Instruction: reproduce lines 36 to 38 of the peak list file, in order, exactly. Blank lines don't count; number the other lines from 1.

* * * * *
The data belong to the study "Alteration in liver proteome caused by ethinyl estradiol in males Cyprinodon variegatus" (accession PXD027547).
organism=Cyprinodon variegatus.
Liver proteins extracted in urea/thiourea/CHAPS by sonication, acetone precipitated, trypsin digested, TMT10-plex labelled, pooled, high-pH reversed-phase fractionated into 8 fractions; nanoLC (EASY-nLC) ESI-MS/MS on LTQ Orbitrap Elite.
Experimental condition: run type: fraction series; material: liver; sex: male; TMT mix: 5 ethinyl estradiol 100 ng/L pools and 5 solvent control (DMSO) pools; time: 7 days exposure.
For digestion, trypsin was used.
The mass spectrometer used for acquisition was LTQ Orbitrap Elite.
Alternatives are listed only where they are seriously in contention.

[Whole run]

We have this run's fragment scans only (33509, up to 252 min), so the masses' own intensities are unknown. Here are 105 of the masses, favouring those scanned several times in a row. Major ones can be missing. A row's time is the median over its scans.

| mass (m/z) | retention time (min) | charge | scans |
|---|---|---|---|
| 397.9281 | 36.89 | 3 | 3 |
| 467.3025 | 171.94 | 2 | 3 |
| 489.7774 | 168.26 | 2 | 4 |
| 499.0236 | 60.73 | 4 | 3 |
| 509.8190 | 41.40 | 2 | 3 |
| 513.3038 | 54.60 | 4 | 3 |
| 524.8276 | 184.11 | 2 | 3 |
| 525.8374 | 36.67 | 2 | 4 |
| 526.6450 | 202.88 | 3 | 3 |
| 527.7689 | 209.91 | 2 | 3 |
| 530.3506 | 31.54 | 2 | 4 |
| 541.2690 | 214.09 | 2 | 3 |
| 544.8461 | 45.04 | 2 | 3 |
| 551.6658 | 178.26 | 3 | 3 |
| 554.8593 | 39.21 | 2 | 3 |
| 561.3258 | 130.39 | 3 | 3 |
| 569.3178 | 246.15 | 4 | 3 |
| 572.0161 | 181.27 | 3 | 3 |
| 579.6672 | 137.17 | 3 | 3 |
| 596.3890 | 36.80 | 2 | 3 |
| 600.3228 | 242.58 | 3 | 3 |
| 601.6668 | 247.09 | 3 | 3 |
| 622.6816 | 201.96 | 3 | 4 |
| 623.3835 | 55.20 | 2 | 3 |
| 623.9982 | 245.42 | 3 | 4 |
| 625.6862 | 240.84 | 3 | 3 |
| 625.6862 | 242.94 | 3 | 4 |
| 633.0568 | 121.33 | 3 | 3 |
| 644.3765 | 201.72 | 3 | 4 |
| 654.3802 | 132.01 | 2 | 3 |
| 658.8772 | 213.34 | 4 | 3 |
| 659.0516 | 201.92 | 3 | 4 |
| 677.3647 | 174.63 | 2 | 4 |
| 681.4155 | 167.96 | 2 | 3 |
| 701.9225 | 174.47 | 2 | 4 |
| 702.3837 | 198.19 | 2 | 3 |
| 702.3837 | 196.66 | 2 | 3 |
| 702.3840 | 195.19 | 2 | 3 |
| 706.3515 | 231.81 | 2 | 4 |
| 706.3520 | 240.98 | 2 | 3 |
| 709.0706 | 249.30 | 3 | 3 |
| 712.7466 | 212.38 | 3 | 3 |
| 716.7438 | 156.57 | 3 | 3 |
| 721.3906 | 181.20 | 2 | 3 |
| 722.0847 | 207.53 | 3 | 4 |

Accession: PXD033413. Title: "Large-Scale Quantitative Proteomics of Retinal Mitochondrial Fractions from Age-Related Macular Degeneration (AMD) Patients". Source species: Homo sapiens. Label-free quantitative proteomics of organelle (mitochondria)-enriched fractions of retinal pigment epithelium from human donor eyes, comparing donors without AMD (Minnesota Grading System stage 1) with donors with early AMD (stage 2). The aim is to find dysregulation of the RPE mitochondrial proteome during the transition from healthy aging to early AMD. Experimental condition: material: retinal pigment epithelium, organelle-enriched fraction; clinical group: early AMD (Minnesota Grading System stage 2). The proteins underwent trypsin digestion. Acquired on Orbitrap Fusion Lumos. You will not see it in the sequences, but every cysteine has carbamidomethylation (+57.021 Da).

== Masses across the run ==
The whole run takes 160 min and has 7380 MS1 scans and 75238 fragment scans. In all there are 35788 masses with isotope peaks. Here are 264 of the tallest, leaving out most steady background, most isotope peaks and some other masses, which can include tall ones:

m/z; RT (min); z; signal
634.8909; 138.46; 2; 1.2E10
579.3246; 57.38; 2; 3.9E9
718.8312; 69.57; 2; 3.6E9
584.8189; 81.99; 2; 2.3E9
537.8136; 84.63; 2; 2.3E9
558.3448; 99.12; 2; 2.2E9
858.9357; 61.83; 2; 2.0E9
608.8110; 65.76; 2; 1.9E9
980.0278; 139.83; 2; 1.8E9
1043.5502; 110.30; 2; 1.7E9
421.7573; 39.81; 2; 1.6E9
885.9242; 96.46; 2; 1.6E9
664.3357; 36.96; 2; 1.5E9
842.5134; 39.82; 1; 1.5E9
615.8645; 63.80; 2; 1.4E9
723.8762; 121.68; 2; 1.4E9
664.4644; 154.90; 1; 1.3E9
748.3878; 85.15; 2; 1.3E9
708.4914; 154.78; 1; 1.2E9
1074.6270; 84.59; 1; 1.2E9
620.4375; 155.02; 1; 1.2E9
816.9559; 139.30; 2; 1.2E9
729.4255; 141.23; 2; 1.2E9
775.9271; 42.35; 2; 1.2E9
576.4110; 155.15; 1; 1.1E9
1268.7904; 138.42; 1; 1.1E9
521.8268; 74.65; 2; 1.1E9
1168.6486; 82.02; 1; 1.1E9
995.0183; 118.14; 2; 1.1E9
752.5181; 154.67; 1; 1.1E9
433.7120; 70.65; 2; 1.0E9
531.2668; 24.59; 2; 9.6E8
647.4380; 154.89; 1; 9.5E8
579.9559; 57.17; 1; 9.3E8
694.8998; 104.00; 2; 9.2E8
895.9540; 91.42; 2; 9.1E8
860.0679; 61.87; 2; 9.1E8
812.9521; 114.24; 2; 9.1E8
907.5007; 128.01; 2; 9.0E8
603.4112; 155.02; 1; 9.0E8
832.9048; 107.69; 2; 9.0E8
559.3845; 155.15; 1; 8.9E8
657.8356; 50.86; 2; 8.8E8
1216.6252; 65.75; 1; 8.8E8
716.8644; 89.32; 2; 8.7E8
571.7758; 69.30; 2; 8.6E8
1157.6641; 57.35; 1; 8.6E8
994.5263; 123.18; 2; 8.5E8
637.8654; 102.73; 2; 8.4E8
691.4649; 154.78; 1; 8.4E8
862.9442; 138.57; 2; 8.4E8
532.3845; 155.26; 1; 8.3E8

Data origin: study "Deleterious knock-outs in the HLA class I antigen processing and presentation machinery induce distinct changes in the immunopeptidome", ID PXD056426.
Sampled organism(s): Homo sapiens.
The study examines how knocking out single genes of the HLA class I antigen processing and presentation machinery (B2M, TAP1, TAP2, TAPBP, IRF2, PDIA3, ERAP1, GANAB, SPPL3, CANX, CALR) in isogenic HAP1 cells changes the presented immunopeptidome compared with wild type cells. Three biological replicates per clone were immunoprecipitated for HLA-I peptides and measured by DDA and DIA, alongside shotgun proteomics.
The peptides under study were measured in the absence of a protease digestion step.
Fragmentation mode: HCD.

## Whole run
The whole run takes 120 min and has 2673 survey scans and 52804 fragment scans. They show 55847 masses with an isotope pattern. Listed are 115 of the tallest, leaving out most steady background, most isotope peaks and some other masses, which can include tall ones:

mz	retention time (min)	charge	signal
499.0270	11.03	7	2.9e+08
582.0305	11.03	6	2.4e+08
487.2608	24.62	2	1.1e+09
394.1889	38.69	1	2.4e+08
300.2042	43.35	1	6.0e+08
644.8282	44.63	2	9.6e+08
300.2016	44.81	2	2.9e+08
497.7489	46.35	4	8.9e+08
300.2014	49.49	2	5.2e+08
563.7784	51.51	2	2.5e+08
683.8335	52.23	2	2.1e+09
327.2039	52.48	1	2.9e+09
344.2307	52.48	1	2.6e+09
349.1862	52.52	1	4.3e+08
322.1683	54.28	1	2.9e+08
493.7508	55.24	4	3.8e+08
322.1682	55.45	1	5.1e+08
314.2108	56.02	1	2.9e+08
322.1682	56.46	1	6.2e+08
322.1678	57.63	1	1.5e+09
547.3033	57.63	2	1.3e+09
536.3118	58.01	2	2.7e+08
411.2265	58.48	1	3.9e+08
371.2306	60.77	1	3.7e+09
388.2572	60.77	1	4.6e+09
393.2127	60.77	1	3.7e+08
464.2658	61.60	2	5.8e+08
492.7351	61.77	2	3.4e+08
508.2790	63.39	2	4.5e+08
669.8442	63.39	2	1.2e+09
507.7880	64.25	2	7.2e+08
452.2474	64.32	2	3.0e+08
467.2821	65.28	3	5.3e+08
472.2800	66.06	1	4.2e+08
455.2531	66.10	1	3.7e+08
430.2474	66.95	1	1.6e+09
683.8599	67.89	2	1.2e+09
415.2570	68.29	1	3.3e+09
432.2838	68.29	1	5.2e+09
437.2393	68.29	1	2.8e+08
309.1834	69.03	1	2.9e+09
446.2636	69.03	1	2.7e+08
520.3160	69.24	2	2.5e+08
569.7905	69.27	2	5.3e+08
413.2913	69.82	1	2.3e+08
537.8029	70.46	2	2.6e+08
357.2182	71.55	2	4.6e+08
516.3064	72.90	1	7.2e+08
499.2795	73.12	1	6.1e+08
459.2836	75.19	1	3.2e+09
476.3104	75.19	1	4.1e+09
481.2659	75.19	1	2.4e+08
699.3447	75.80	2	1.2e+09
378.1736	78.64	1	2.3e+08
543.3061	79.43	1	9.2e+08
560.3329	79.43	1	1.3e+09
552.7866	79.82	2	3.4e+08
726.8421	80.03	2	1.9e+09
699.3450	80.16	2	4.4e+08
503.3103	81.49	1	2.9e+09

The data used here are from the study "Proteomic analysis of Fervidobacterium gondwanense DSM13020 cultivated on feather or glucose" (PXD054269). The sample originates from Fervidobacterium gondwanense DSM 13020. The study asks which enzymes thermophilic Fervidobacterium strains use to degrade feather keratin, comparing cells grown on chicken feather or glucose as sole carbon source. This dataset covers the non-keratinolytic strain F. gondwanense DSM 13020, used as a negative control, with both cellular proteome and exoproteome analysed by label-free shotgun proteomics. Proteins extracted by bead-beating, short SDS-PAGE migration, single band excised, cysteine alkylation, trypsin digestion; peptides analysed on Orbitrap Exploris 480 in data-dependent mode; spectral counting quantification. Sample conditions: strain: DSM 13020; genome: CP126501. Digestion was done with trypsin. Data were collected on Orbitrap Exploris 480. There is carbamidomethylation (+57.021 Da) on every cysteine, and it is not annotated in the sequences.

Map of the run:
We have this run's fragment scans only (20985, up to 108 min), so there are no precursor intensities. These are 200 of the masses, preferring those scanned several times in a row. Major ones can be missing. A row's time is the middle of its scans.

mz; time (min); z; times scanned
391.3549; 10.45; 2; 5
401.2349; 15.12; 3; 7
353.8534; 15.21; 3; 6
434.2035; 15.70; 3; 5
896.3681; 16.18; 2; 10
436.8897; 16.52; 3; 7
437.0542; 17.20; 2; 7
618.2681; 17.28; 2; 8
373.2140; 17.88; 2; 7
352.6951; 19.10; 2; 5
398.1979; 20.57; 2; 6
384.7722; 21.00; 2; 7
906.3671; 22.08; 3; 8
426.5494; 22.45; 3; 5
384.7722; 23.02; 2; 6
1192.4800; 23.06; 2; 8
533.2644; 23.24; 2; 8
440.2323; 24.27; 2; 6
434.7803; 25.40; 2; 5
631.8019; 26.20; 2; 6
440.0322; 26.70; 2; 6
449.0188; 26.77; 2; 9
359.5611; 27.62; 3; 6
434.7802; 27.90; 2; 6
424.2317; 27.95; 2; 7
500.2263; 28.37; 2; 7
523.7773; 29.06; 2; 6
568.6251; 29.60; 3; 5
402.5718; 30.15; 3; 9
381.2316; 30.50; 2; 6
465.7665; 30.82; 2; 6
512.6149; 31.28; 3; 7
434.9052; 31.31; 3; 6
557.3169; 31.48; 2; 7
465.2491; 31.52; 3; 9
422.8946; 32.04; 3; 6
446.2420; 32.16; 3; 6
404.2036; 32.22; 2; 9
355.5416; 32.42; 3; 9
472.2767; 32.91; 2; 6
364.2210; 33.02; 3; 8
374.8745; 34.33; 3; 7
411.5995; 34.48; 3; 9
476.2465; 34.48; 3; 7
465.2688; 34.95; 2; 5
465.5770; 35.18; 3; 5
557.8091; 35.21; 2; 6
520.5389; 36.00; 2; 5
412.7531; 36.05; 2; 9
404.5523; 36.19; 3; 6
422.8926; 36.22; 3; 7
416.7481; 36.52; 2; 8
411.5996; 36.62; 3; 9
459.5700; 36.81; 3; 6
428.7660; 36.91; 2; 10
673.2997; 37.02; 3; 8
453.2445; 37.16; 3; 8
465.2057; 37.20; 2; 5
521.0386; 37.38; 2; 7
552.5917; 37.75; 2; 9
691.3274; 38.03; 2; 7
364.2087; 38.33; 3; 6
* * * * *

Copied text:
| 623.9982 | 245.42 | 3 | 4 |
| 625.6862 | 240.84 | 3 | 3 |
| 625.6862 | 242.94 | 3 | 4 |